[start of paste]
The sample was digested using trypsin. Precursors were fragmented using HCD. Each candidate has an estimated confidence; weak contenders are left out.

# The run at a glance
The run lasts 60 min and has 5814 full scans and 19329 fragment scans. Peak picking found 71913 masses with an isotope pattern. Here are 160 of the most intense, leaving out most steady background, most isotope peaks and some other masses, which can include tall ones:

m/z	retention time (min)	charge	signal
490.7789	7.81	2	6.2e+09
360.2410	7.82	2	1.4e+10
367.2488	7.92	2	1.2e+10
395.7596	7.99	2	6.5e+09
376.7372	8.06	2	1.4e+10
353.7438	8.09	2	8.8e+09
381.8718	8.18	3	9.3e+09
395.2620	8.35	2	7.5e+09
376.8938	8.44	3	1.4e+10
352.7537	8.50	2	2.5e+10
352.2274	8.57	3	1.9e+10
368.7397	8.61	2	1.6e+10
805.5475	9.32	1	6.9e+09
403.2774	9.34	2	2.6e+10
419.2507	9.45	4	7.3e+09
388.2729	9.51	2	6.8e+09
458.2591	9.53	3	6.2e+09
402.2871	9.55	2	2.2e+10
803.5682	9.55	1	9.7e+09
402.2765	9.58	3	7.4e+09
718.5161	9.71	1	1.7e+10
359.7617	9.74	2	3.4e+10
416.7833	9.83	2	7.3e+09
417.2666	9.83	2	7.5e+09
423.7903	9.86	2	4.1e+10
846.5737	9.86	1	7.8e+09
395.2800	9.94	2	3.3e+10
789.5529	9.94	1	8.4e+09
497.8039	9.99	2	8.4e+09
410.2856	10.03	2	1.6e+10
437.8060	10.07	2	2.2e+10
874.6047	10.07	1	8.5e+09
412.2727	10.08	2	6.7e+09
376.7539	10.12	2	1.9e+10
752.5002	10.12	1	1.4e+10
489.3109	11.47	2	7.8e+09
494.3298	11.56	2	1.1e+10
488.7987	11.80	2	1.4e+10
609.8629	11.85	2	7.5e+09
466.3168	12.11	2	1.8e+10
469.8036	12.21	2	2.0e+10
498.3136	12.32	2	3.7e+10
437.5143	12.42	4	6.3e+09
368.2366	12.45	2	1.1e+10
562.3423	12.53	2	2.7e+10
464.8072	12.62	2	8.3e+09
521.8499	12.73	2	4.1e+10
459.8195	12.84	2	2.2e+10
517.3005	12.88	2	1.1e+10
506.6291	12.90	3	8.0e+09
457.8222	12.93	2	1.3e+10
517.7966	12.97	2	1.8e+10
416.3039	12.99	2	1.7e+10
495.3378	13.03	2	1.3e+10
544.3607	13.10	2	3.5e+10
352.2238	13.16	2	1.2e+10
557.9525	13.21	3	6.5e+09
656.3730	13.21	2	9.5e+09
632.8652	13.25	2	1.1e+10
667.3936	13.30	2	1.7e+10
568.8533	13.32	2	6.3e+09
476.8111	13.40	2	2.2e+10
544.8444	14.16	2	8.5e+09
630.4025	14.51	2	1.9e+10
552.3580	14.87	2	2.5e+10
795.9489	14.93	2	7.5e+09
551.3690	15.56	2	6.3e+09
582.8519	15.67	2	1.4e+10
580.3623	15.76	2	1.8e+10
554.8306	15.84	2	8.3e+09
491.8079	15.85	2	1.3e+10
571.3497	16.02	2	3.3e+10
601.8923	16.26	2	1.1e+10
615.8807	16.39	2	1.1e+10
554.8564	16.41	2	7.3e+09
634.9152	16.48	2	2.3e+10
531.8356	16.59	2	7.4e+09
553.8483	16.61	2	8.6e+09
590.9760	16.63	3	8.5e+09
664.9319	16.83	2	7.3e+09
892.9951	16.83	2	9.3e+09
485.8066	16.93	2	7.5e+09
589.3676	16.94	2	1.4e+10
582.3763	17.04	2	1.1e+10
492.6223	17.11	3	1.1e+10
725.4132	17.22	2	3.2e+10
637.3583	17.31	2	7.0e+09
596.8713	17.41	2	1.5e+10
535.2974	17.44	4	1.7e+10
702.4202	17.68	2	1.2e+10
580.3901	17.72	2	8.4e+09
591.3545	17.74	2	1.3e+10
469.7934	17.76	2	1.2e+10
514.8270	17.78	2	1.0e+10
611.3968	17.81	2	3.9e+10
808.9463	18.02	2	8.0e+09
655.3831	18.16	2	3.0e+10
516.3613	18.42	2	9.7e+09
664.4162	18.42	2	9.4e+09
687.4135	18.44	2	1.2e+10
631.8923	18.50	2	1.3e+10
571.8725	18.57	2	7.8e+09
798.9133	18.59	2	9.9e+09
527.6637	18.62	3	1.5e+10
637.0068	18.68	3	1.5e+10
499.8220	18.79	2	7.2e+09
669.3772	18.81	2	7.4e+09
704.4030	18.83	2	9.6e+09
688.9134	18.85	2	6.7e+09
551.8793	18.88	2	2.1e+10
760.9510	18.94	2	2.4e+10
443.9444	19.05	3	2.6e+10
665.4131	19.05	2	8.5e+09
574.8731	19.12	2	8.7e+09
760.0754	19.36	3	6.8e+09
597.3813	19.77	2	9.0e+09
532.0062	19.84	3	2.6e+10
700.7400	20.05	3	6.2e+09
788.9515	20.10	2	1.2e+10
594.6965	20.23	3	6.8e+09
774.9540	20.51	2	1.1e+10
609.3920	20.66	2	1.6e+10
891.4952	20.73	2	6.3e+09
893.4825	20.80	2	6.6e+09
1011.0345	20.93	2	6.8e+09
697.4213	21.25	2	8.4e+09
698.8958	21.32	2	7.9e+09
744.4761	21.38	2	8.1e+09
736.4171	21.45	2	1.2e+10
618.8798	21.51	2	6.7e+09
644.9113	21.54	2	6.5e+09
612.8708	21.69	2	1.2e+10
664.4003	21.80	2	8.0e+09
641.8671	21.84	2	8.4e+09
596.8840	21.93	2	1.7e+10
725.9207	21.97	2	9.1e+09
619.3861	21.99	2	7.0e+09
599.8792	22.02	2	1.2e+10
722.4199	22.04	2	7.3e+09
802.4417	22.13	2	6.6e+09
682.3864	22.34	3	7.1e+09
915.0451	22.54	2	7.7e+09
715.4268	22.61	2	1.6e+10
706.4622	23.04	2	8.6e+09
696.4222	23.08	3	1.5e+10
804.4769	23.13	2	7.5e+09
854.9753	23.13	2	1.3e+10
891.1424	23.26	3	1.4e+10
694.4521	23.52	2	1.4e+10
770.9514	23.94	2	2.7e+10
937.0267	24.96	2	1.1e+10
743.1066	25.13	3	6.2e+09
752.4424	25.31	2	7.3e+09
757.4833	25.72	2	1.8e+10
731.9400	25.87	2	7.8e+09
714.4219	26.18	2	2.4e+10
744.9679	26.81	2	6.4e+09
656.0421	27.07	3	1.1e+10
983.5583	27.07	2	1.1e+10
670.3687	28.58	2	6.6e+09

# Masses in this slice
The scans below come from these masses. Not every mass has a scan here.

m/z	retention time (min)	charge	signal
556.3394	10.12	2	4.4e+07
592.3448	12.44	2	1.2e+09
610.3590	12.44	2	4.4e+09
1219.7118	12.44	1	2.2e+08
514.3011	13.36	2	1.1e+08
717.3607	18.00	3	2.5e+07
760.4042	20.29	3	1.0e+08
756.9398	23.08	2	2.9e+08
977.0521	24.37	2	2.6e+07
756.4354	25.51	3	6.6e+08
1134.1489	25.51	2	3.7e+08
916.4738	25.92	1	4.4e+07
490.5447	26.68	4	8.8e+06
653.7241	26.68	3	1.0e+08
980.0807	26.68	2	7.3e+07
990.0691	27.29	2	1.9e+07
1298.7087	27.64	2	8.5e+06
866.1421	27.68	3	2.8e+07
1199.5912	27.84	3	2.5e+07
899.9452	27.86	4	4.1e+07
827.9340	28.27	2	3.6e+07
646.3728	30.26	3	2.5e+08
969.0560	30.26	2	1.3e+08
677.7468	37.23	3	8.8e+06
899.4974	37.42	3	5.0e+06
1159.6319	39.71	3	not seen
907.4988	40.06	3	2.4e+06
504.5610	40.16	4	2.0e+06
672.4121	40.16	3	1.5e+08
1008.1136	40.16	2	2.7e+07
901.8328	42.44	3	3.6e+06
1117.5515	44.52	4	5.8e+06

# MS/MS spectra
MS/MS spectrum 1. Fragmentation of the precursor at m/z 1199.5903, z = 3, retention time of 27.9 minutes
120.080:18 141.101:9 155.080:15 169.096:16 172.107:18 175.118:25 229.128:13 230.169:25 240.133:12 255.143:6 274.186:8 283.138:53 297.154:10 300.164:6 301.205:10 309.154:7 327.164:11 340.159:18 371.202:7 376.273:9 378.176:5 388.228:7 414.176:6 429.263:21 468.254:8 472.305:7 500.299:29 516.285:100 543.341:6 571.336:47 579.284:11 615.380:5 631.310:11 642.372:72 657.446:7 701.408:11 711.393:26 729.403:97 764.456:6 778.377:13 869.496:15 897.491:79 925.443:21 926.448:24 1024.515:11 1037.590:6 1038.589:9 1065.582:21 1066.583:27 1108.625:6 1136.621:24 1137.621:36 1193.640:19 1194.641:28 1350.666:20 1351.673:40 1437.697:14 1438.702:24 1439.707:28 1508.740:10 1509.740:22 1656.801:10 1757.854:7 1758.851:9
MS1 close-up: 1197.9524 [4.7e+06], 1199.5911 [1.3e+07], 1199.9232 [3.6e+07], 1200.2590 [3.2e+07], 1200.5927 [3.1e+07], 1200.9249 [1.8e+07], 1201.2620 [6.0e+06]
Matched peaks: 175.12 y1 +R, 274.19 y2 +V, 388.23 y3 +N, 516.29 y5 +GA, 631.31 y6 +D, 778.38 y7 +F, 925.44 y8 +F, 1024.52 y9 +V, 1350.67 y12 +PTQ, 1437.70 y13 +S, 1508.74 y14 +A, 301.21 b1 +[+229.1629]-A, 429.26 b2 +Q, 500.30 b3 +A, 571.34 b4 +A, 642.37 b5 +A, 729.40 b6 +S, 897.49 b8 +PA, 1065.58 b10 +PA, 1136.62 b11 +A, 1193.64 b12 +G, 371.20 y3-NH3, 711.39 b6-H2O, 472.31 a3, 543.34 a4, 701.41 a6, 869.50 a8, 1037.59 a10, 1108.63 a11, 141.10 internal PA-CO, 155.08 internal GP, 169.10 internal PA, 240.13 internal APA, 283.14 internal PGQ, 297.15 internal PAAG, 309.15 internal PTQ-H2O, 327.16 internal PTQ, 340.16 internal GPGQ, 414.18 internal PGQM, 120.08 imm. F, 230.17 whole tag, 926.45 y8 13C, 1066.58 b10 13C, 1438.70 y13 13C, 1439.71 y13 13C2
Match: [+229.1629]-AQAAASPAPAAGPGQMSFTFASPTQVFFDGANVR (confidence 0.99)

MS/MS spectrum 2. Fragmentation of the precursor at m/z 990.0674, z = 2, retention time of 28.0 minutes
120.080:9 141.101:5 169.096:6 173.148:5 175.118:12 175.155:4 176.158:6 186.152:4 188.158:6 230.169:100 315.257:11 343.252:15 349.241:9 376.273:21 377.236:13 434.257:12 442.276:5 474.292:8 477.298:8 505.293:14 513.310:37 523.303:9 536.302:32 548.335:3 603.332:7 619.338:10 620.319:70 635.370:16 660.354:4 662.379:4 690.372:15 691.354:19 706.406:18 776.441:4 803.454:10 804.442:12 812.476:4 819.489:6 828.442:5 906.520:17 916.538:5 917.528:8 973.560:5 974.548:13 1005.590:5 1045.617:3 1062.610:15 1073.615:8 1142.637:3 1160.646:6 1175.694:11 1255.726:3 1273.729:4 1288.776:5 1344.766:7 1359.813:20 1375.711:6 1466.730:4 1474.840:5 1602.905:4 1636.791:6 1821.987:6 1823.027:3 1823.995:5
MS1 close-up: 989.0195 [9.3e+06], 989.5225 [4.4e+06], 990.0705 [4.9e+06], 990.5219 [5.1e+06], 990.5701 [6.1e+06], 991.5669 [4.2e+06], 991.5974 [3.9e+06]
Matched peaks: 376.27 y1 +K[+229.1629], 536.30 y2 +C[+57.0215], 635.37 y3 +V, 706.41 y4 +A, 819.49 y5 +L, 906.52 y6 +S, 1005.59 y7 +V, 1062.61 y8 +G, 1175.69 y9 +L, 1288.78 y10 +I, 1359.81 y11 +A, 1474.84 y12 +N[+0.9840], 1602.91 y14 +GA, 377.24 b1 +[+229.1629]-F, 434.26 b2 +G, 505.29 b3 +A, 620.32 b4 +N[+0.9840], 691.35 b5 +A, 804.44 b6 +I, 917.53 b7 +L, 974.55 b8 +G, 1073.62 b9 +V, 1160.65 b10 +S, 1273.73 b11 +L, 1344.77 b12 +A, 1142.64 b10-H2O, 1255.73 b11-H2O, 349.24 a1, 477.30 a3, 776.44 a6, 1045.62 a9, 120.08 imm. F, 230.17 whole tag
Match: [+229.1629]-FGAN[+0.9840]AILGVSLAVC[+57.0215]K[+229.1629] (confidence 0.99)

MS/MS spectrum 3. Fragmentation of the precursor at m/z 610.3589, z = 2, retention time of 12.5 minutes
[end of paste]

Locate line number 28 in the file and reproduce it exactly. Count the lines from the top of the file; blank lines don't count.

417.2666	9.83	2	7.5e+09